The weather service issued a rare "red warning" for life-threatening flooding in that region. Numerous rescues were reported throughout the area.
The storm was dubbed a "bomb cyclone" after rapidly intensifying near Iceland Friday before slamming Britain over the weekend.
Bomb cyclones drop some 24 millibars (or atmospheric pressure) over a 24-hour span, according to the National Oceanic and Atmospheric Administration. A typical range in millibars is around 10 to 15.
The National Weather Service Ocean Prediction Center said Storm Dennis deepened by 40 millibars in 24 hours, becoming one of the five strongest non-tropical cyclones on record in the North Atlantic.
As the storm system punished the U.K., flood warnings were in place Sunday from northern Scotland to southwest England.
John Curtin, director of flood and coastal risk management at the Environment Agency, tweeted Sunday that there were 594 flood warnings and alerts in effect in England -- more "than any other day on record."
That number reached 600 later in the day, Sky News reported.
The fourth named storm of Europe's winter season has already been blamed for the deaths of two men, who were pulled Saturday from the water in separate searches off England's southeastern coast. Another man died Sunday after falling into the River Tawe in south Wales, according to police.
Wales appeared to be bearing the brunt of the two-day storm after a month's amount of rain fell in just 48 hours. Major incidents were declared by emergency services in south Wales and parts of England as police and firefighters worked to rescue people trapped after rivers burst their banks, Reuters reported.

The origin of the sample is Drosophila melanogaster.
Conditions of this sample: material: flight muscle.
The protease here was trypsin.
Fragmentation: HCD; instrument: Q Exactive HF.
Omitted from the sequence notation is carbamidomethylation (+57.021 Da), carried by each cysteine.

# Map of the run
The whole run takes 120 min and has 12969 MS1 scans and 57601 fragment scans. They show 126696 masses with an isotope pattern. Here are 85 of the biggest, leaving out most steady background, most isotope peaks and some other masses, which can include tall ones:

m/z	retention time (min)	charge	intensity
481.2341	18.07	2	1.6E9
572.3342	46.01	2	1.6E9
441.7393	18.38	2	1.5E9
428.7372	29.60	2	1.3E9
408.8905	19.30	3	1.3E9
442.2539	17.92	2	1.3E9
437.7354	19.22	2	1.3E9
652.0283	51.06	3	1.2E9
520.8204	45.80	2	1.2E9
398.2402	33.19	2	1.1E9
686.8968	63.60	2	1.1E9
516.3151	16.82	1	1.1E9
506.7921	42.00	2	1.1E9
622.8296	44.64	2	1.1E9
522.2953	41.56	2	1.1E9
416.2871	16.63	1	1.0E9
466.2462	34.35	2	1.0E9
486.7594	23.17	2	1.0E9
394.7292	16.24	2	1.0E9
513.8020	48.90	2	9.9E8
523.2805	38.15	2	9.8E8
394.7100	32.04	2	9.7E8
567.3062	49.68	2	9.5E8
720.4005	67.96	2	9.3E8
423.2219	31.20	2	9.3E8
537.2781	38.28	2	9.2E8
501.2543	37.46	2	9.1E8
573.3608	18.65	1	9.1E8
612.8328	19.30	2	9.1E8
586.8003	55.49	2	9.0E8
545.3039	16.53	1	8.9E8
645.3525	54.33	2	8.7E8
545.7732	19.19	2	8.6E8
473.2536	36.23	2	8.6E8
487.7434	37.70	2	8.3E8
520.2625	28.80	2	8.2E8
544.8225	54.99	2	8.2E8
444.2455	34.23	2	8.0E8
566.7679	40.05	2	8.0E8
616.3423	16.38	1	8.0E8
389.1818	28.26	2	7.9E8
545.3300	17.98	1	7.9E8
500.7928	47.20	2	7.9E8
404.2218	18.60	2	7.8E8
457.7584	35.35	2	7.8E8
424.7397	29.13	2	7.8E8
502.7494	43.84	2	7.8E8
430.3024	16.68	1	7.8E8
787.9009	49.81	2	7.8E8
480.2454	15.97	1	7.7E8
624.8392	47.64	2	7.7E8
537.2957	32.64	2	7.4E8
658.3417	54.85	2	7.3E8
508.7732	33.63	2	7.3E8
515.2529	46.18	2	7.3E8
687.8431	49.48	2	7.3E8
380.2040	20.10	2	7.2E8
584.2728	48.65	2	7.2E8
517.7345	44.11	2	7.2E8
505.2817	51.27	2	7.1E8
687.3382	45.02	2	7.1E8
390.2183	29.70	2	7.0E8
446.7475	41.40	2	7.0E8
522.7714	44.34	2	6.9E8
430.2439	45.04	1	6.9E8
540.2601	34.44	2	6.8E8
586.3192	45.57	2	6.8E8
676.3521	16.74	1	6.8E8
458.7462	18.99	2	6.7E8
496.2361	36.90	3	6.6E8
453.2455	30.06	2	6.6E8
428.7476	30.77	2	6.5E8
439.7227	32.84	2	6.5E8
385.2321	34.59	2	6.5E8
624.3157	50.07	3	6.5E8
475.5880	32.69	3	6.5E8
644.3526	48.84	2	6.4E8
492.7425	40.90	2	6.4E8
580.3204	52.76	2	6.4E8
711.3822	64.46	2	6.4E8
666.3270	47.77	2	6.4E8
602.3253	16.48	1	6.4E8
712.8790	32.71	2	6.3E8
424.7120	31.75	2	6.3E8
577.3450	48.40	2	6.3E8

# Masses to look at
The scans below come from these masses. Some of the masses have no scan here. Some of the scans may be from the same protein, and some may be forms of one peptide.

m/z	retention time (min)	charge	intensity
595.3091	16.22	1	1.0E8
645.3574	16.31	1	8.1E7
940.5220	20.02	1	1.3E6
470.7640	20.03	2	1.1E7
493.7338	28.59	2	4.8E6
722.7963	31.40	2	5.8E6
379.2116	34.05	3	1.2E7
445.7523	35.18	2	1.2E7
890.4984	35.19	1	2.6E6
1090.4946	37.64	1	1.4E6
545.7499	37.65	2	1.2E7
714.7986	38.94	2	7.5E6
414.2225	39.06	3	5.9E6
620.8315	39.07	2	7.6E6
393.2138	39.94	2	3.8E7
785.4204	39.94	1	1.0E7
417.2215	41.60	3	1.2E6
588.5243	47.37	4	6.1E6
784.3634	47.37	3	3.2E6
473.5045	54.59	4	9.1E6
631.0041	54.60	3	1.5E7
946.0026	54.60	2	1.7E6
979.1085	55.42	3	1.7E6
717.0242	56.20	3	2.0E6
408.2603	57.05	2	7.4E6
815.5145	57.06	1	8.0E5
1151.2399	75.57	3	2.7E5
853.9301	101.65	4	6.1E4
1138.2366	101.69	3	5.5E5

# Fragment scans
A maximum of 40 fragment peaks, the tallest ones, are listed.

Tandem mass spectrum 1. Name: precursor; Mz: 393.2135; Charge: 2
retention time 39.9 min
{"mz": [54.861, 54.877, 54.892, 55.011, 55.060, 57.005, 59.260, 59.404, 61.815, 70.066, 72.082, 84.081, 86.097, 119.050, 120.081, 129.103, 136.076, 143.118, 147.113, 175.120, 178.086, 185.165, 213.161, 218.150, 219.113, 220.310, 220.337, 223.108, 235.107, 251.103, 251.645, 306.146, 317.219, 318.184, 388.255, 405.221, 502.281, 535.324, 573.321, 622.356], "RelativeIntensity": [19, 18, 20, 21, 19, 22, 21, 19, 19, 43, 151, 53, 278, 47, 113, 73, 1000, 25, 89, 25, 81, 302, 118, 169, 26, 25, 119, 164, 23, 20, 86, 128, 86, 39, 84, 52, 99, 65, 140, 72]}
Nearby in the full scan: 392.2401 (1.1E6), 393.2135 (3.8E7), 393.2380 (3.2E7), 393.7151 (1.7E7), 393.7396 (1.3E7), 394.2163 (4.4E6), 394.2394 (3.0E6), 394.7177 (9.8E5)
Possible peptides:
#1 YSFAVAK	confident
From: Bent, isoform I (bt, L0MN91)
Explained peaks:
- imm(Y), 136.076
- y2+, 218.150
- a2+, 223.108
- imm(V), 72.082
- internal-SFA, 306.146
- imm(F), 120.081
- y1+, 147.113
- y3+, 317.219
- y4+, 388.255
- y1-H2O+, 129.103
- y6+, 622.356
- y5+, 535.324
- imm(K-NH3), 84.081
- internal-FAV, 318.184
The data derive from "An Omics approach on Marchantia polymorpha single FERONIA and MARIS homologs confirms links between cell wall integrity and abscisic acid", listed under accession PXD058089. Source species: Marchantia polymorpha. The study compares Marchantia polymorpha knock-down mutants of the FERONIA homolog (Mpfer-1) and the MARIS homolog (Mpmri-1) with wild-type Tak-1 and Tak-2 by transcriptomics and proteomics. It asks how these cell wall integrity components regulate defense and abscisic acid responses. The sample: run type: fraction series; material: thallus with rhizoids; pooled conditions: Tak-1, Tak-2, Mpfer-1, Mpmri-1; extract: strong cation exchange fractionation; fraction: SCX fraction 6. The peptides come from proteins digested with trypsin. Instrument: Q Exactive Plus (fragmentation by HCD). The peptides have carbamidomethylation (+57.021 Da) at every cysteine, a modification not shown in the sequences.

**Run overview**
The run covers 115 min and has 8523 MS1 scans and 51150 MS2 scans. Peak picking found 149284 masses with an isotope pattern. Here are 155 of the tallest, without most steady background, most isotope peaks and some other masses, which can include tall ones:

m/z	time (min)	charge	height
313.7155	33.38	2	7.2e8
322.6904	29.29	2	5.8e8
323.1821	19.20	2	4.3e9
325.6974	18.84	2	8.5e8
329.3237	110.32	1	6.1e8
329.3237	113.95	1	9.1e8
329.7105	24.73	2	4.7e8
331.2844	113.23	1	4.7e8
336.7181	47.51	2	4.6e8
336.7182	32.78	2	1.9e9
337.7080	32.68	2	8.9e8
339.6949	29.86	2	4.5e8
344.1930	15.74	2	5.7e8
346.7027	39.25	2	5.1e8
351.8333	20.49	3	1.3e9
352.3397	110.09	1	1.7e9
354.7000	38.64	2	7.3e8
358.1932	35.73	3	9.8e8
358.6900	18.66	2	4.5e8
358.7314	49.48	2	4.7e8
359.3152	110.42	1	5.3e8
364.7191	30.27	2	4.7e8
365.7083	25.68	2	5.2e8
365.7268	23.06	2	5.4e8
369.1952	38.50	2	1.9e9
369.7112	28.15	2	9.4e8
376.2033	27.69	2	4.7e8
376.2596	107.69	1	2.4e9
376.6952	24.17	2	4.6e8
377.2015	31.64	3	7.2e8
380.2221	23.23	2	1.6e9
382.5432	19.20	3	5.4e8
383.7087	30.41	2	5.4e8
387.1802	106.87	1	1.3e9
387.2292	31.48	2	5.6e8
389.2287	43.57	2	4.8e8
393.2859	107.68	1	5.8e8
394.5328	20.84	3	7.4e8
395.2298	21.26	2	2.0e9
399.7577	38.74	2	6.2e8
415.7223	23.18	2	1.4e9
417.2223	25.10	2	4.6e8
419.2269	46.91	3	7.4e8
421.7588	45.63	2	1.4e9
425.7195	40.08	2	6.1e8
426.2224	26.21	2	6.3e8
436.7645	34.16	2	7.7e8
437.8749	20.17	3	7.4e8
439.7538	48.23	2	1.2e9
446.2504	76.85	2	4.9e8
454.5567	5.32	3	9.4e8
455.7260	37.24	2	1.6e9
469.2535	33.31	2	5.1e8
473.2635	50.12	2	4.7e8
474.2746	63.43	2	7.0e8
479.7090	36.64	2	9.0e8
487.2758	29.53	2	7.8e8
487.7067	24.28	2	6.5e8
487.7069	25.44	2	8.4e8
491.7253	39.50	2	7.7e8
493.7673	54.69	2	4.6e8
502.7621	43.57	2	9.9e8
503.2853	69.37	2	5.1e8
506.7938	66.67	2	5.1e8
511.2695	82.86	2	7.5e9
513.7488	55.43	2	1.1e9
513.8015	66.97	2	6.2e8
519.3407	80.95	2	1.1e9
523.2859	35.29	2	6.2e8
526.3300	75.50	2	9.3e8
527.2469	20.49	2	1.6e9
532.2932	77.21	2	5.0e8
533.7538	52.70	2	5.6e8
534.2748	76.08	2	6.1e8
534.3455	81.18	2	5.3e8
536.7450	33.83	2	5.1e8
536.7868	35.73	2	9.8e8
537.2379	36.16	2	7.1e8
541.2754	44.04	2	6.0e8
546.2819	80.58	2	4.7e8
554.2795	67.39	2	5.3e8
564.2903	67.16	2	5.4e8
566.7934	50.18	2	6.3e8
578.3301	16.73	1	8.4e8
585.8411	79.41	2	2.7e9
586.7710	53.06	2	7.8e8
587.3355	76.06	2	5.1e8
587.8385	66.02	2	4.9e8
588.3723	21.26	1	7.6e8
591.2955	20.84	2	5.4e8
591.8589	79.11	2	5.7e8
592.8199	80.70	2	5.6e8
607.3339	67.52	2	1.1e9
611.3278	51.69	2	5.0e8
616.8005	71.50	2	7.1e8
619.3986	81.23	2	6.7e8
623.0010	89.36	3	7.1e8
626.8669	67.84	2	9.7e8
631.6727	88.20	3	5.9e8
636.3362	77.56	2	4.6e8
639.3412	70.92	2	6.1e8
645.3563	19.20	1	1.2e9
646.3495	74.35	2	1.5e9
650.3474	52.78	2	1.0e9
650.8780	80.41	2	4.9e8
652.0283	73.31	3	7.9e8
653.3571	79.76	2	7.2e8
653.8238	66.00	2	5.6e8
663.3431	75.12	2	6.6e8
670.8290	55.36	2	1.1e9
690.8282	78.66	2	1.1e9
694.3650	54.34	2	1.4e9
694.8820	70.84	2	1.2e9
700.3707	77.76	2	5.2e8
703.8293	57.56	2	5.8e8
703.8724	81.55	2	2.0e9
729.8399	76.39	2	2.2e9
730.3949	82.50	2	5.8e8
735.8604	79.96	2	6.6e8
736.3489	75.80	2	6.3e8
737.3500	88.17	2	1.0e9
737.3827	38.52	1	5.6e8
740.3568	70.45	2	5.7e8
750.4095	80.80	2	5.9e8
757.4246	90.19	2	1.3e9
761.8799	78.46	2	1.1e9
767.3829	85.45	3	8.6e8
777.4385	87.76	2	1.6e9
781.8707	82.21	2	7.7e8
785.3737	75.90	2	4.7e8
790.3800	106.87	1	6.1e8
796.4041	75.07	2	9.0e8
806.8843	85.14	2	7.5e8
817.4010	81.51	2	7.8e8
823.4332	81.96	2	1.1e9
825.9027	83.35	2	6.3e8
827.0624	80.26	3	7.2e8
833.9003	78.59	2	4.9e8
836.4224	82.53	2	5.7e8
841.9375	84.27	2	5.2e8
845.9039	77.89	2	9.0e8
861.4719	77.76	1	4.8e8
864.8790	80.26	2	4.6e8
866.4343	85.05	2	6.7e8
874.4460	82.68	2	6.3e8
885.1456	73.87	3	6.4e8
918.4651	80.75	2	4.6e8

“Agencies are continuing to deal with multiple floods and landslides, and have been required to evacuate residents from houses,” South Wales Police said in a statement.“Some communities have been cutoff as a result, but emergency service workers are working tirelessly to put measures in place to ensure the safety of residents."
The Met Office said the highest wind gust recorded was 91 mph at Aberdaron in north Wales on Saturday. A total of 6.1 inches of rain fell at Crai Reservoir in the Welsh county of Powys over 48 hours.
Flood warnings could remain in place for a while since much of Britain is still saturated from last week's Storm Ciara, which left eight people dead across Europe.
“Whilst the heaviest rain has cleared from Northern Ireland and Scotland, England and Wales will continue to see heavy rain on Sunday, with a risk of severe flooding in places,'' said Andy Page, the Met Office's chief meteorologist.
Hundreds of flights were canceled due to high winds, while train service was disrupted by flooding, affecting tens of thousands of passengers as British families leave for the mid-winter school break.
On Saturday, about 75 British army personnel and 70 reservists were deployed to communities in the flooded Calder Valley region of West Yorkshire, constructing flood barriers and repairing damaged flood defenses.
The Associated Press contributed to this report.